Yamasong: March of the Hollows, 2017.
Directed by Sam Koji Hale.
Starring Nathan Fillion, Abigail Breslin, Whoopi Goldberg, Freida Pinto, Peter Weller, Malcolm McDowell, George Takei, Ed Asner, and Bruce Davison.
When the Hollows escape their prison it’s up to Nani (Abigail Breslin) to stop her mother from destroying Yamasong.
A prison moon is already stretching it, but fill that prison with Hollows, the mechanical beings the title tells us are going to be marching, and there’s only one way this story can play out. All that’s left is to fill in the details.
Yamasong: March of the Hollows is the feature length follow-up to the short film, Yamasong. Directed by Sam Koji Hale, and executive produced by Heather Henson and Toby Froud (Labyrinth), a recap explains that Nani escaped the prison in the short and returned, no longer completely machine but with a patchwork heart. The beat of that heart is what sends the prison moon plummeting to Yamasong, the planet the Hollows were trying to conquer and now want to conquer again. Boasting a massive head that’s reflective of her stature, Nani’s mother, Yuri (Whoopi Goldberg), leads the charge against Yamasong, but Nani knows her tactics are wrong and teams up with a terrapin friend, Shojun (Nathan Fillion), to try and stop her.
The short film was nine minutes long, so condensing it to a five-minute recap should suffice, but when you’re dealing with a standalone movie you don’t expect to not know anything. You might not need a full explanation for why Shojun and Nani have switched eyes, and maybe the short wasn’t much more explicit, but it’s always going to bug you, the not being sure. Mostly it’s what went on between Shojun and Nani that’s left underdeveloped. The rest of the recap is useful backstory, but either Yamasong could’ve done with another way to deliver this information or the recap should’ve been shorter, but the short film should be supplemental, not required viewing.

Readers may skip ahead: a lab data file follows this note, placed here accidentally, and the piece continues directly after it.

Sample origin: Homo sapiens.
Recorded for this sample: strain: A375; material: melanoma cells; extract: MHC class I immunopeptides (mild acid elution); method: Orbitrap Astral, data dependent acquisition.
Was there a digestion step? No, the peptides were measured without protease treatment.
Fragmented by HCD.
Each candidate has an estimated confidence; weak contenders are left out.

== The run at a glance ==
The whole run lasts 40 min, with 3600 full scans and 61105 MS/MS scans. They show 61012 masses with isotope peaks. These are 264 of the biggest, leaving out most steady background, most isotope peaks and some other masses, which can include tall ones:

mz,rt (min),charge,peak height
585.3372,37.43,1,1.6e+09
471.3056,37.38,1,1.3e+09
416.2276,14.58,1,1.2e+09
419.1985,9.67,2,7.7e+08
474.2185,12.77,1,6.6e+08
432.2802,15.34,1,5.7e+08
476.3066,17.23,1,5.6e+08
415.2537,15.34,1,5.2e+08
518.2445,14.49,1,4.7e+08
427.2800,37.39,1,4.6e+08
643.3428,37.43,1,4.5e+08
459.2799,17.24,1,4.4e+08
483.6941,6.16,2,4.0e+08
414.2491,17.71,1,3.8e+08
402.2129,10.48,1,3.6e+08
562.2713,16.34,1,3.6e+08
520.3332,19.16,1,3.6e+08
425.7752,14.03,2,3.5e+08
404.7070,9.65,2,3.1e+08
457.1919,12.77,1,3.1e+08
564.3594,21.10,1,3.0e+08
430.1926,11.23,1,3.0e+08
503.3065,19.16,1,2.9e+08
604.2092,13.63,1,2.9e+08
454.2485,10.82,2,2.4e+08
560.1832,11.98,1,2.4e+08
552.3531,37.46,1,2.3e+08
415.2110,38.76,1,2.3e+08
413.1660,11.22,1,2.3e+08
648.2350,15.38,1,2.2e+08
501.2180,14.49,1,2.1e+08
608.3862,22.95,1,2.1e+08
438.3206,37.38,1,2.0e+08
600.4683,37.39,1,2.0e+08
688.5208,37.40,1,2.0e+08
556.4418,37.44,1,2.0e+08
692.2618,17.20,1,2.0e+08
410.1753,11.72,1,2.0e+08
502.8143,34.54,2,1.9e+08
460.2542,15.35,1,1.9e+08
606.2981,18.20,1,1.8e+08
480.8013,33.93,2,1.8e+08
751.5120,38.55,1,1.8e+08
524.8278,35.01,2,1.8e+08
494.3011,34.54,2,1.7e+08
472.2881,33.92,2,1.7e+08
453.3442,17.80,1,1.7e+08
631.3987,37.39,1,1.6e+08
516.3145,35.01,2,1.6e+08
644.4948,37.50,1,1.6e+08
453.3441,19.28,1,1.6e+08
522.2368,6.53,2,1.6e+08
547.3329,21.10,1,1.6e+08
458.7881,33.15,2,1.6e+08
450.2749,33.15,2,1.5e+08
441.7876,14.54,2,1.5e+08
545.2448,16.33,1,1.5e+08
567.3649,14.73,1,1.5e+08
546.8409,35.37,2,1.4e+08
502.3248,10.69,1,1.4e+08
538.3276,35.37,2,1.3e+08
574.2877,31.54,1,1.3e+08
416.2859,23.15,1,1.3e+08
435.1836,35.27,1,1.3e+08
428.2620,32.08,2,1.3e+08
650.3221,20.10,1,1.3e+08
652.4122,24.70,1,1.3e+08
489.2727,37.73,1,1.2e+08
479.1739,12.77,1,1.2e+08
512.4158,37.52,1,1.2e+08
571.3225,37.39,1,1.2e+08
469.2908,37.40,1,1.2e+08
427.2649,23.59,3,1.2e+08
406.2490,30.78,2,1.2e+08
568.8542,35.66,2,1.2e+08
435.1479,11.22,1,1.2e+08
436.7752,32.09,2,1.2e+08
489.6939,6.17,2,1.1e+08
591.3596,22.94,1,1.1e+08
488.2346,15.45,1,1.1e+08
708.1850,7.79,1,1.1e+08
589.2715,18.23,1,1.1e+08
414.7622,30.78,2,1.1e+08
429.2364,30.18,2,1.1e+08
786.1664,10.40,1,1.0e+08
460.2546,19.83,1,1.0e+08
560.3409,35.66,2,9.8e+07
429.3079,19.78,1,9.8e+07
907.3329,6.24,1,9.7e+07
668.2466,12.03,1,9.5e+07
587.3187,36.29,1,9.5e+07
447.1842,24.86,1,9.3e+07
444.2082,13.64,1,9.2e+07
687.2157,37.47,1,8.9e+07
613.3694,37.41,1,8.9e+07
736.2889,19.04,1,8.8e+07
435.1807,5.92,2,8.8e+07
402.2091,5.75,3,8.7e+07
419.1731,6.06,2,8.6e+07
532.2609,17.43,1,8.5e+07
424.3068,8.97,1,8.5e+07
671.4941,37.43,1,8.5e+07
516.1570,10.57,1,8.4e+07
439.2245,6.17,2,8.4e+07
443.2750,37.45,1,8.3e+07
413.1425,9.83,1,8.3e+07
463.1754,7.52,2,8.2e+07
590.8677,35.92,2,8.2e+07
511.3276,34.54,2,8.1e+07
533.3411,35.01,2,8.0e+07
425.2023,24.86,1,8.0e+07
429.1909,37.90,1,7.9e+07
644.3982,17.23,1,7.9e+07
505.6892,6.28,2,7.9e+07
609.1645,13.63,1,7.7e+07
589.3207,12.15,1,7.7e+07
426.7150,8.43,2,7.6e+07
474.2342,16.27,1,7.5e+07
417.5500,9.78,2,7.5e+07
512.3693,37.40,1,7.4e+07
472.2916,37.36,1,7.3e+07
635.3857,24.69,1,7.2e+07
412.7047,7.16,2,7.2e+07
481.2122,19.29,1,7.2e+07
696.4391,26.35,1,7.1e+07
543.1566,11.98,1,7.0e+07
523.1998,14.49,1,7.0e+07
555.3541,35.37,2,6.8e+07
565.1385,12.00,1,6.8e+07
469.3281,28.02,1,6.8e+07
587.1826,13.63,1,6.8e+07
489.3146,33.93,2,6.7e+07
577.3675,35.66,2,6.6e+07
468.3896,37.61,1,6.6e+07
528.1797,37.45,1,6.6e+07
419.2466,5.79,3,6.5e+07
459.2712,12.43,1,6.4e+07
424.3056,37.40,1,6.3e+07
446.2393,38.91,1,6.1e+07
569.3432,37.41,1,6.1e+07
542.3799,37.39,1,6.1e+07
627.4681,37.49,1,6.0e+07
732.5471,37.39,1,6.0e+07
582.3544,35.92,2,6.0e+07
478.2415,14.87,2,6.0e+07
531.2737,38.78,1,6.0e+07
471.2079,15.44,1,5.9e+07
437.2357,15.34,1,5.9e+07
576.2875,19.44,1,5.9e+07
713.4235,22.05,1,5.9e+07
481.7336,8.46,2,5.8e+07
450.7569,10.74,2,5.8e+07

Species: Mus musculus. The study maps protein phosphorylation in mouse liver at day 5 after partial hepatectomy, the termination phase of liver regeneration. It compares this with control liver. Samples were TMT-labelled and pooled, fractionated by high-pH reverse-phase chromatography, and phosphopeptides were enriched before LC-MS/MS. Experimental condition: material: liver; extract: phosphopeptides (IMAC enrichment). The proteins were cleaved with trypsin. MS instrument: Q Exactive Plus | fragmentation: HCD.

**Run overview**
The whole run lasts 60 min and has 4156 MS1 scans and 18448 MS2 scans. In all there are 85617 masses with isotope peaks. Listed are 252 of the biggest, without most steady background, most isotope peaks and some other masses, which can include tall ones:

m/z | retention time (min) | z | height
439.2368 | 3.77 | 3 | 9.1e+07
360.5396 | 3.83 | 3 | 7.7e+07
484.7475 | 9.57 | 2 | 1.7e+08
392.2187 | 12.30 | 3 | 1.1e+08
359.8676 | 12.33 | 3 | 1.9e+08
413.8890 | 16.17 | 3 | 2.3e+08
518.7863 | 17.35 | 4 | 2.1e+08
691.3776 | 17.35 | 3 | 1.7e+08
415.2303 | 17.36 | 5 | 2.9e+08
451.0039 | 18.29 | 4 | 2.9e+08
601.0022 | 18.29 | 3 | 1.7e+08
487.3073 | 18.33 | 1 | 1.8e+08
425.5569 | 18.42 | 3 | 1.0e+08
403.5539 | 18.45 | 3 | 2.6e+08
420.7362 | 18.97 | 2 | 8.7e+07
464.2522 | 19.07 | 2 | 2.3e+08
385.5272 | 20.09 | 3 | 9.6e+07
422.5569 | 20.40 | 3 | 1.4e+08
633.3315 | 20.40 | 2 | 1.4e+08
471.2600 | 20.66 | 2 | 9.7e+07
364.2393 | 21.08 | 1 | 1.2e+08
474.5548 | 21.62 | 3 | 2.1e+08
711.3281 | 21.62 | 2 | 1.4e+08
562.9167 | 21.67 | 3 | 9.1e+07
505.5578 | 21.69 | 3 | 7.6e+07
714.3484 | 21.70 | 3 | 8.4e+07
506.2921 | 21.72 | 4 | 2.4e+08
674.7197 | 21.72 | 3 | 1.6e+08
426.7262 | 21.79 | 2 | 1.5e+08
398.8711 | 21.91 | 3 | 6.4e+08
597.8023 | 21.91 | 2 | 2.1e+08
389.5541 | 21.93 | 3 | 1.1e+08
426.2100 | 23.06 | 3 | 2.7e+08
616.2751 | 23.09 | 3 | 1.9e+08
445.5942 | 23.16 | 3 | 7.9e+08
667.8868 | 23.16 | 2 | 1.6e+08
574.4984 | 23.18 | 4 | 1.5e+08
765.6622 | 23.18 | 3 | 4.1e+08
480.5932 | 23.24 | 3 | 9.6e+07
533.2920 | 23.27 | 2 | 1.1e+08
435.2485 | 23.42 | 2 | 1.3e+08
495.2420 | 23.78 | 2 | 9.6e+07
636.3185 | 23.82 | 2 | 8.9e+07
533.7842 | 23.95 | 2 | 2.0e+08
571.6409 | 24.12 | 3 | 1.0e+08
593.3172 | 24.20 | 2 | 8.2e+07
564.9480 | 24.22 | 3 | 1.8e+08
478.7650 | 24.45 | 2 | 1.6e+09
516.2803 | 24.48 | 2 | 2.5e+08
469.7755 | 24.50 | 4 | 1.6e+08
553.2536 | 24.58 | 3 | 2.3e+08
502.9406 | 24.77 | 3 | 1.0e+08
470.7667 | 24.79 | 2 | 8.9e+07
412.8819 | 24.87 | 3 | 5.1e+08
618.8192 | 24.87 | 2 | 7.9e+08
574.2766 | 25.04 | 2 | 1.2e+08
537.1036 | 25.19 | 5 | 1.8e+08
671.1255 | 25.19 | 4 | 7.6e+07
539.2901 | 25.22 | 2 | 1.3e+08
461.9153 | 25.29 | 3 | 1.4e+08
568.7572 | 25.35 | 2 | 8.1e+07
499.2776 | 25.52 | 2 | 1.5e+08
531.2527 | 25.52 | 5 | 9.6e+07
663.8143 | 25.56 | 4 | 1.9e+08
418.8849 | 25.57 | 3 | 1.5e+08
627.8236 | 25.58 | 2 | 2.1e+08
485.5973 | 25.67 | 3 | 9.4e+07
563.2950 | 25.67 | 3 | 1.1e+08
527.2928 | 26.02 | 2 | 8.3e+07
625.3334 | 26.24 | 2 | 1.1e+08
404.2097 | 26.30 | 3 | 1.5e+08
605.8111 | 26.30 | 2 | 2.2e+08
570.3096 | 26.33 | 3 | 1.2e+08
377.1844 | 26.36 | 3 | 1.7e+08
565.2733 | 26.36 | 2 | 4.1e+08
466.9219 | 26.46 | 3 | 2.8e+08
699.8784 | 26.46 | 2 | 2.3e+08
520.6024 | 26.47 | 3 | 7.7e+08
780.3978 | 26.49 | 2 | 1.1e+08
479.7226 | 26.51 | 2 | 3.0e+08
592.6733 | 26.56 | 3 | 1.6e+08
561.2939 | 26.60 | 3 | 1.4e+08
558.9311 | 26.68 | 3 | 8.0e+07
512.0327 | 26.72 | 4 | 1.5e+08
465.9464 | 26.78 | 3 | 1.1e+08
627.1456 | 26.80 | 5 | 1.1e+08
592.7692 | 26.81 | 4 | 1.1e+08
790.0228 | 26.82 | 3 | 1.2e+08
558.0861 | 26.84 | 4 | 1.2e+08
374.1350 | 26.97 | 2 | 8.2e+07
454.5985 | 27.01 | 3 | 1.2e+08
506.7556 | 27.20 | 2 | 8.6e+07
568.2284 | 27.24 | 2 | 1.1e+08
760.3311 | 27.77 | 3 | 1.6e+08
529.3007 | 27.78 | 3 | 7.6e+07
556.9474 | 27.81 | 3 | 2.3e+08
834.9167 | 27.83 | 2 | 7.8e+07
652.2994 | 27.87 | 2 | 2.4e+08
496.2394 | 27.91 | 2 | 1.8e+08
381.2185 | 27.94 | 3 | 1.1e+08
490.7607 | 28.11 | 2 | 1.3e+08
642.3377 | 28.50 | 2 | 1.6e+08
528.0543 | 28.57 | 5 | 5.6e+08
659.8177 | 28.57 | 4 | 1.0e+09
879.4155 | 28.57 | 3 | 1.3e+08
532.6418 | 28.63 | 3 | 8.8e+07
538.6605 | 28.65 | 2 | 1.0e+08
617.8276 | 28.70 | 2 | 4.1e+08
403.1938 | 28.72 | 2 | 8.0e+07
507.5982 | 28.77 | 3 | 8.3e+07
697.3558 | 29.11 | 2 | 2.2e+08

Filmed entirely using puppets, a few of which have animated mouths, Yamasong has a martial arts component as well. It’s how the various species do battle. Seeing their different fighting styles, and how they reflect the animals they look like and where they’re from, is the best part of Yamasong. Shojun lives near the water, where fish can swim and fly, and the hook on a string he uses for fishing is also the weapon he uses in combat. Freida Pinto voices a super cool ovis named Geta, who lives in the snowy mountains. We see her head butt people and charge at them, as rams are apt to do, and it’s a great foundation to build upon, that really emphasizes place and this new world that’s being drawn for us.
Like the best villains, Yuri struggles to understand why people dislike her and, more interesting still, while she’s the main antagonist in this movie there’s another group that poses an even bigger threat to Yamasong. Known as Tricksters, these creatures are like White Walkers – not in the movie much but going to have to be dealt with eventually. You get to the end of the film and, sure, there’s a conclusion, but it’s not really over because the Tricksters are still out there. Does that mean there’ll be a sequel? Nothing’s promised, but any movie that promote puppets and practical effects deserves a signal boost.
Flickering Myth Rating – Film: ★ ★ ★ / Movie: ★ ★ ★ ★